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Discussion Starter #1
The center A/C duct is trashed and no amount of patchwork will help it. I'm trying to figure out what to do as I've revamped my system entirely and it blows cold and furiously. The output from the stock box is a rectangular port facing up and I need to adapt this to a rectangular port facing out, but offset slightly to the right side. No reproductions are available as far as I can tell and a used one is going to dilapidate quickly due to the materials used. Any creative thoughts?
 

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patch it with carbon fiber and epoxy.

Ive had a similar issue with my dash cracking. The thin old ABS plastic the 92-96 dash's were made of just doesnt hold up well to time and sun. After looking for about 4 years I finally found a really good dash with only very minor damage. In order to prevent it from cracking in the future, I layed down 4-5 layers of Carbon Fiber on the inside surface of the dash. It made it so much more rigid, that I doubt it will every crack in the areas that I re-enforced.

 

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Discussion Starter #3
A friend of mine looked at it and mentioned that I may not want to do something fully rigid because it will be very difficult if not impossible to install/service. I suppose that's the exact reason why Ford had originally made it out of flexible ducting. Their choice of materials for the membrane between the ribs was very poor, however. It's just not durable at all. Otherwise, CF or even fiberglass would be a good solution and boast improved airflow due to the smooth interior.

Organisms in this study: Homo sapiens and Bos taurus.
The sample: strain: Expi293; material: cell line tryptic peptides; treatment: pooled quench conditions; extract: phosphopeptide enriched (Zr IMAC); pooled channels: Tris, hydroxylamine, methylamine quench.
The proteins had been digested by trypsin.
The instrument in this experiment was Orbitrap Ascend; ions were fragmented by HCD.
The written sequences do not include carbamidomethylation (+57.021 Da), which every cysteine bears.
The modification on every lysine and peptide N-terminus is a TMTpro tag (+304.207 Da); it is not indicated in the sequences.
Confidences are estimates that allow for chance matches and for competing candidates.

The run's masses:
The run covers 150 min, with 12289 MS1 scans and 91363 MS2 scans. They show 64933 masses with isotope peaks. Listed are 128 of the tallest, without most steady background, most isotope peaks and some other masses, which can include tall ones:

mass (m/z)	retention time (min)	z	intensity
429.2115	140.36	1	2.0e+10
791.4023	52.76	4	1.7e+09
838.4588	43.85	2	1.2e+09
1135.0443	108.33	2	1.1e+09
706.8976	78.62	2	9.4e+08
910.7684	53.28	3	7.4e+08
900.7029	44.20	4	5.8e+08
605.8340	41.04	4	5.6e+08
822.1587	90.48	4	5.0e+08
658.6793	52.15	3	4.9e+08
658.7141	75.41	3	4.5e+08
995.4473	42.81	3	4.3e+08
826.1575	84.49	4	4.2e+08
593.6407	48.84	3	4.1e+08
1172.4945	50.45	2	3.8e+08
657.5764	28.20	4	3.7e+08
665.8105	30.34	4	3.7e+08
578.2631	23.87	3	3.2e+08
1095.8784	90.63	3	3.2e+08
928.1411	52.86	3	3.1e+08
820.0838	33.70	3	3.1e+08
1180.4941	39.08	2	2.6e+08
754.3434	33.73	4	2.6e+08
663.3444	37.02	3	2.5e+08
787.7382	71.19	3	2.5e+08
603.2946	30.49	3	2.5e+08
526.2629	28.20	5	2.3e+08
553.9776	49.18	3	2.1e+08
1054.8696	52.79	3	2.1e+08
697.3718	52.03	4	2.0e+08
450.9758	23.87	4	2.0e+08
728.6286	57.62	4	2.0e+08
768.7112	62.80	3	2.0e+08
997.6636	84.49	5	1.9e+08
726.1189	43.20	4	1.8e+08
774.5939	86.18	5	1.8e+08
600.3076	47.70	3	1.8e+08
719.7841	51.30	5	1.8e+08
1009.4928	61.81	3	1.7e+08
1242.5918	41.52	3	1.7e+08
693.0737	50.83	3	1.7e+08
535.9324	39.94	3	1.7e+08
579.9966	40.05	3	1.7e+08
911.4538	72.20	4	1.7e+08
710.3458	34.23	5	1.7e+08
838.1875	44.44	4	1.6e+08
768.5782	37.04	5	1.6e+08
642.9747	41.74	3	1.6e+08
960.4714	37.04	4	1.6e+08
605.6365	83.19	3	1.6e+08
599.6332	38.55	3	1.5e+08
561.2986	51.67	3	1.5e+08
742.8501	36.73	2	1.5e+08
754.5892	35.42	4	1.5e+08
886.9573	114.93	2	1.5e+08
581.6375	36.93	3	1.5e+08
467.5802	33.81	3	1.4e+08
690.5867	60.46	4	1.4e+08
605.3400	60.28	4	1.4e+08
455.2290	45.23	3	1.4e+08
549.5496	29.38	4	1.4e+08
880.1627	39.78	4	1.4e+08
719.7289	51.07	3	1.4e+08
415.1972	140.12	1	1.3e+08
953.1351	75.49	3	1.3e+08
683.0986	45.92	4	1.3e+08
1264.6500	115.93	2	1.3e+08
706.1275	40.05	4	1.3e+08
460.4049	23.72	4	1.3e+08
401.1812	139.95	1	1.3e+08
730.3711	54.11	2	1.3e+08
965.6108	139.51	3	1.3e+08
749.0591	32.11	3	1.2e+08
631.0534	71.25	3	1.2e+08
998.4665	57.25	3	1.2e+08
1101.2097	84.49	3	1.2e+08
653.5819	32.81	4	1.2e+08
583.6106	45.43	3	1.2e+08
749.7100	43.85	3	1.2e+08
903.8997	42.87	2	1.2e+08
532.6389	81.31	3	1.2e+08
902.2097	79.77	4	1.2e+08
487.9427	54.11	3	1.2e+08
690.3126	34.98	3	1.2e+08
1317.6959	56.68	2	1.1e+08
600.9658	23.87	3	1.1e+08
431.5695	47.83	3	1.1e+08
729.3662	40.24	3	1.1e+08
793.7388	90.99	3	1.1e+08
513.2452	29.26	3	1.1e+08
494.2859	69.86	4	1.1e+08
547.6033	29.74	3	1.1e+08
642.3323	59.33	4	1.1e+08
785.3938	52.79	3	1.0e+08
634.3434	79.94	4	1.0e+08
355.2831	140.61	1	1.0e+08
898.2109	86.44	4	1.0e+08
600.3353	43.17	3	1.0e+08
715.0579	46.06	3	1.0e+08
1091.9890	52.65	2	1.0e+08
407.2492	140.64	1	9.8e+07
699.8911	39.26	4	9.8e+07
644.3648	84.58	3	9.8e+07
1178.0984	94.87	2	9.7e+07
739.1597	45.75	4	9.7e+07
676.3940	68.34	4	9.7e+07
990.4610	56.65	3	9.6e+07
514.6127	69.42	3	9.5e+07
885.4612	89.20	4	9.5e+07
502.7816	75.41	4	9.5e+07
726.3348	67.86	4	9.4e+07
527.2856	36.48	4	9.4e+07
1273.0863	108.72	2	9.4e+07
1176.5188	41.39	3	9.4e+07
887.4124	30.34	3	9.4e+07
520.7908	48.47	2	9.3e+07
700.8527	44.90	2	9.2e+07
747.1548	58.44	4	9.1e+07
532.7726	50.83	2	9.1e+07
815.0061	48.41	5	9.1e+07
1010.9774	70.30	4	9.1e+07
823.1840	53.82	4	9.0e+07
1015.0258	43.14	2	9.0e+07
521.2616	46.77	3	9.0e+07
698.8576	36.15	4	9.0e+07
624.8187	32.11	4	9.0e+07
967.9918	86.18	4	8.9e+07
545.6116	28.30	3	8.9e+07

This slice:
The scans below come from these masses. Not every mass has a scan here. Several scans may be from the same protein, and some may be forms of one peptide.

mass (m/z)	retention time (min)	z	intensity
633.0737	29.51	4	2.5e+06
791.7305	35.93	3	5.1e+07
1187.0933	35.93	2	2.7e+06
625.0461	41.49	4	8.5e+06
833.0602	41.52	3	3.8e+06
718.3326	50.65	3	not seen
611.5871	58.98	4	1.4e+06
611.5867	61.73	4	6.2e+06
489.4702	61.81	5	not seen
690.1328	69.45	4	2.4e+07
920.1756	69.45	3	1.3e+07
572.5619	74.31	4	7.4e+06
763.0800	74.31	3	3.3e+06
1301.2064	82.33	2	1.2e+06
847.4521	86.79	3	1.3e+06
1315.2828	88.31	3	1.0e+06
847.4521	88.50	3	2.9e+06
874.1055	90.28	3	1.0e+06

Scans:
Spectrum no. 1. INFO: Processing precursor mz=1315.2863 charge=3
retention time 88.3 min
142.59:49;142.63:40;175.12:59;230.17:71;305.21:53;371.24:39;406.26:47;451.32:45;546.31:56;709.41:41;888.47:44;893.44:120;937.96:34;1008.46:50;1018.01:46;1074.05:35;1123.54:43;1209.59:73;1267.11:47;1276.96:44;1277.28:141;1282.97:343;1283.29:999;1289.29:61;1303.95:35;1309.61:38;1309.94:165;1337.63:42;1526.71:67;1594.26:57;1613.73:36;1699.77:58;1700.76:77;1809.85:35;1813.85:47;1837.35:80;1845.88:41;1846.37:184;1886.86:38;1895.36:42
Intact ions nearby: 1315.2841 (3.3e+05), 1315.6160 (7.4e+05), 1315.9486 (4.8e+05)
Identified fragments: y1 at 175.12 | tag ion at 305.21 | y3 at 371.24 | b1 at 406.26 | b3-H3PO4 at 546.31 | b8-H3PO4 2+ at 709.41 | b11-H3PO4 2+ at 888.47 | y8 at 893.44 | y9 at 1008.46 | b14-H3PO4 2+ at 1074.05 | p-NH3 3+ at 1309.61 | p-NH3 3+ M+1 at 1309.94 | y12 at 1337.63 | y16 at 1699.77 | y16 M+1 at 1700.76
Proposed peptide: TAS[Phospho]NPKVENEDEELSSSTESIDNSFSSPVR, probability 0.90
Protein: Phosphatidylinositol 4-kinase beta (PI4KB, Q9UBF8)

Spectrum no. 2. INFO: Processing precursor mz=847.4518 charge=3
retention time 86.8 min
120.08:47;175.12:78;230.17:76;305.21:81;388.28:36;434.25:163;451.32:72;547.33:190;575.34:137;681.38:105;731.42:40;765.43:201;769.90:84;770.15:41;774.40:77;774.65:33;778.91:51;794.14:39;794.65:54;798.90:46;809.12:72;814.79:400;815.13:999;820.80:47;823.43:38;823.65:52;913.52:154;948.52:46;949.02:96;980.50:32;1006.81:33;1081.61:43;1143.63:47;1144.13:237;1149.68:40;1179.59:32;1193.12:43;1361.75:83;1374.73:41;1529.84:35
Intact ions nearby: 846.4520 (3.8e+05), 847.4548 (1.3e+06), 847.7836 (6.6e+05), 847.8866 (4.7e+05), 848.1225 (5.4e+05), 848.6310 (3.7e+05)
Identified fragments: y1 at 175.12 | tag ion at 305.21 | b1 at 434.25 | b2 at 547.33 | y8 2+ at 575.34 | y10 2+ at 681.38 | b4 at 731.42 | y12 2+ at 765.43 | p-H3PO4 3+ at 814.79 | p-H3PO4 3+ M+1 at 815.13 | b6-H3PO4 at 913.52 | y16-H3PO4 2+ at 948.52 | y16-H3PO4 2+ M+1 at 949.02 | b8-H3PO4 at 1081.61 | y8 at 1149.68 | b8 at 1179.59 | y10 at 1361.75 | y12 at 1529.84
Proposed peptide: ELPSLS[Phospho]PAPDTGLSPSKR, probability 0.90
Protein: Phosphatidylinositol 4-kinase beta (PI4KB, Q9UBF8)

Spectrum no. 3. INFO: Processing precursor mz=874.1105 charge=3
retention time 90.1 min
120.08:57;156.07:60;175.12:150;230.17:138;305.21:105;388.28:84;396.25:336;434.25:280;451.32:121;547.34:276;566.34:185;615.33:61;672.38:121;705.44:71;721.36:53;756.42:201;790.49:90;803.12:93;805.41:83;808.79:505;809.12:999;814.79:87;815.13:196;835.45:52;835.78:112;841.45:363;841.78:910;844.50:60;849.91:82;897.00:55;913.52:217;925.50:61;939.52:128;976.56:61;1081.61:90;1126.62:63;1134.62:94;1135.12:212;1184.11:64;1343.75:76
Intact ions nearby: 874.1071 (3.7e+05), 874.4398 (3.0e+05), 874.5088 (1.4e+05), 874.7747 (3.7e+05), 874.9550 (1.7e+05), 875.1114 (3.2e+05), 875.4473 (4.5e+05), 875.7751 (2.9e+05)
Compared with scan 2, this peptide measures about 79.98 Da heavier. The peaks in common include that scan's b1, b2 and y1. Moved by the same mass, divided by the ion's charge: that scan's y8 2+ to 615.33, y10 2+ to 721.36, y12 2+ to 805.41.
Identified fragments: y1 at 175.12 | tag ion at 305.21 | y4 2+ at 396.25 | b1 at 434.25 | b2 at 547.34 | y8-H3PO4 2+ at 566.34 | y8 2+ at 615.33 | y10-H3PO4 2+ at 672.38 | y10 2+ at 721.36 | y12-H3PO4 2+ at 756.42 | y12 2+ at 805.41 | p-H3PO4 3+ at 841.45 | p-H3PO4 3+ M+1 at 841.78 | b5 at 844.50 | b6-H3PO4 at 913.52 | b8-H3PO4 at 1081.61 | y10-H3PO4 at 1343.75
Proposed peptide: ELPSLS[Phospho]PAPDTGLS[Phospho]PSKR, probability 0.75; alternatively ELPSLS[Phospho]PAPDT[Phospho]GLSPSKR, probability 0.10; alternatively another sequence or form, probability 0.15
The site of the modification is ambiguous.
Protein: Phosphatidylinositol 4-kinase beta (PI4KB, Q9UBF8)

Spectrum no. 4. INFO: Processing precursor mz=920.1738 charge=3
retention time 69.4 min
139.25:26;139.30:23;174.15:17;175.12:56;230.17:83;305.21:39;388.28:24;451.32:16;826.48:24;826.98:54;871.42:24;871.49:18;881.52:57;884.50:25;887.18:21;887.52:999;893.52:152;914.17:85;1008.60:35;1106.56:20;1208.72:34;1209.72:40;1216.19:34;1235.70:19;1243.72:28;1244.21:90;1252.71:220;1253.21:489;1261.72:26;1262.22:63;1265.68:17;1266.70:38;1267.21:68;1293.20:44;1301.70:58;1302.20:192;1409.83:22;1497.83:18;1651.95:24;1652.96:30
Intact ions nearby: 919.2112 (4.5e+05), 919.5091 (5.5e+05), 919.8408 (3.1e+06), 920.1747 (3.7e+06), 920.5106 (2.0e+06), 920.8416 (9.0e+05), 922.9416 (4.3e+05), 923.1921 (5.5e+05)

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Discussion Starter #5
The output of the center duct from the system measures 6.16" x 2.40", rectangular. The input to the register assembly measures 3.63" x 5.0". It's a short 90 degree elbow that's offset to one side. I think by 1979 the entire flexible duct assembly had been replaced with a rigid plastic piece, which I have. Mine's in great shape so I'm reusing that, but the center register duct elbow is totally shot. Unfortunately, the majority of the cool air exits from the center registers so I'm really going to have to figure this out properly. I'm gonna see what I can find online.
 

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I've never seen any new solution for that flexible duct, which is unfortunate as it brings out all the asshats trying to retire on pieces in just as shitty condition as yours.

When it comes time for me to get mine in less holey condition, I'll be using a fabric and 3M spray adhesive to cover the duct while it's in the proper shape. It should do well enough to get the majority of the air to the intended exits and still allow me to tweak it to get it in and out of position.
 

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Discussion Starter #7
I think I'm going to Solidworks 2 adapters. One to go from the system output to 3" tube and another to go from 3" tube to the rectangular output that fits the vent register. Using 3" flexible ducting for the connection, obviously. Cross-sectional area of the output is around 15 in sq which is right about what 3" tubing supports, so that's why 3". 3D print the adapters out of nylon for the heat resistance.
 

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I think I'm going to Solidworks 2 adapters. One to go from the system output to 3" tube and another to go from 3" tube to the rectangular output that fits the vent register. Using 3" flexible ducting for the connection, obviously. Cross-sectional area of the output is around 15 in sq which is right about what 3" tubing supports, so that's why 3". 3D print the adapters out of nylon for the heat resistance.
Please let us know how this works and if you're able to make multiples and sell them. I had the same problem and have a really poor duct tape/dryer vent tube solution that isn't working very well. I've seen lots of guys post in facebook groups about the lack of replacement availability, so you could make a little easy money on the side if you wanted to.
 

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I was able to piece mine back to a useable condition using the aluminum duct work sealing tape from the hardware store. Works good so far and I think the adhesive is somewhat heat resistant.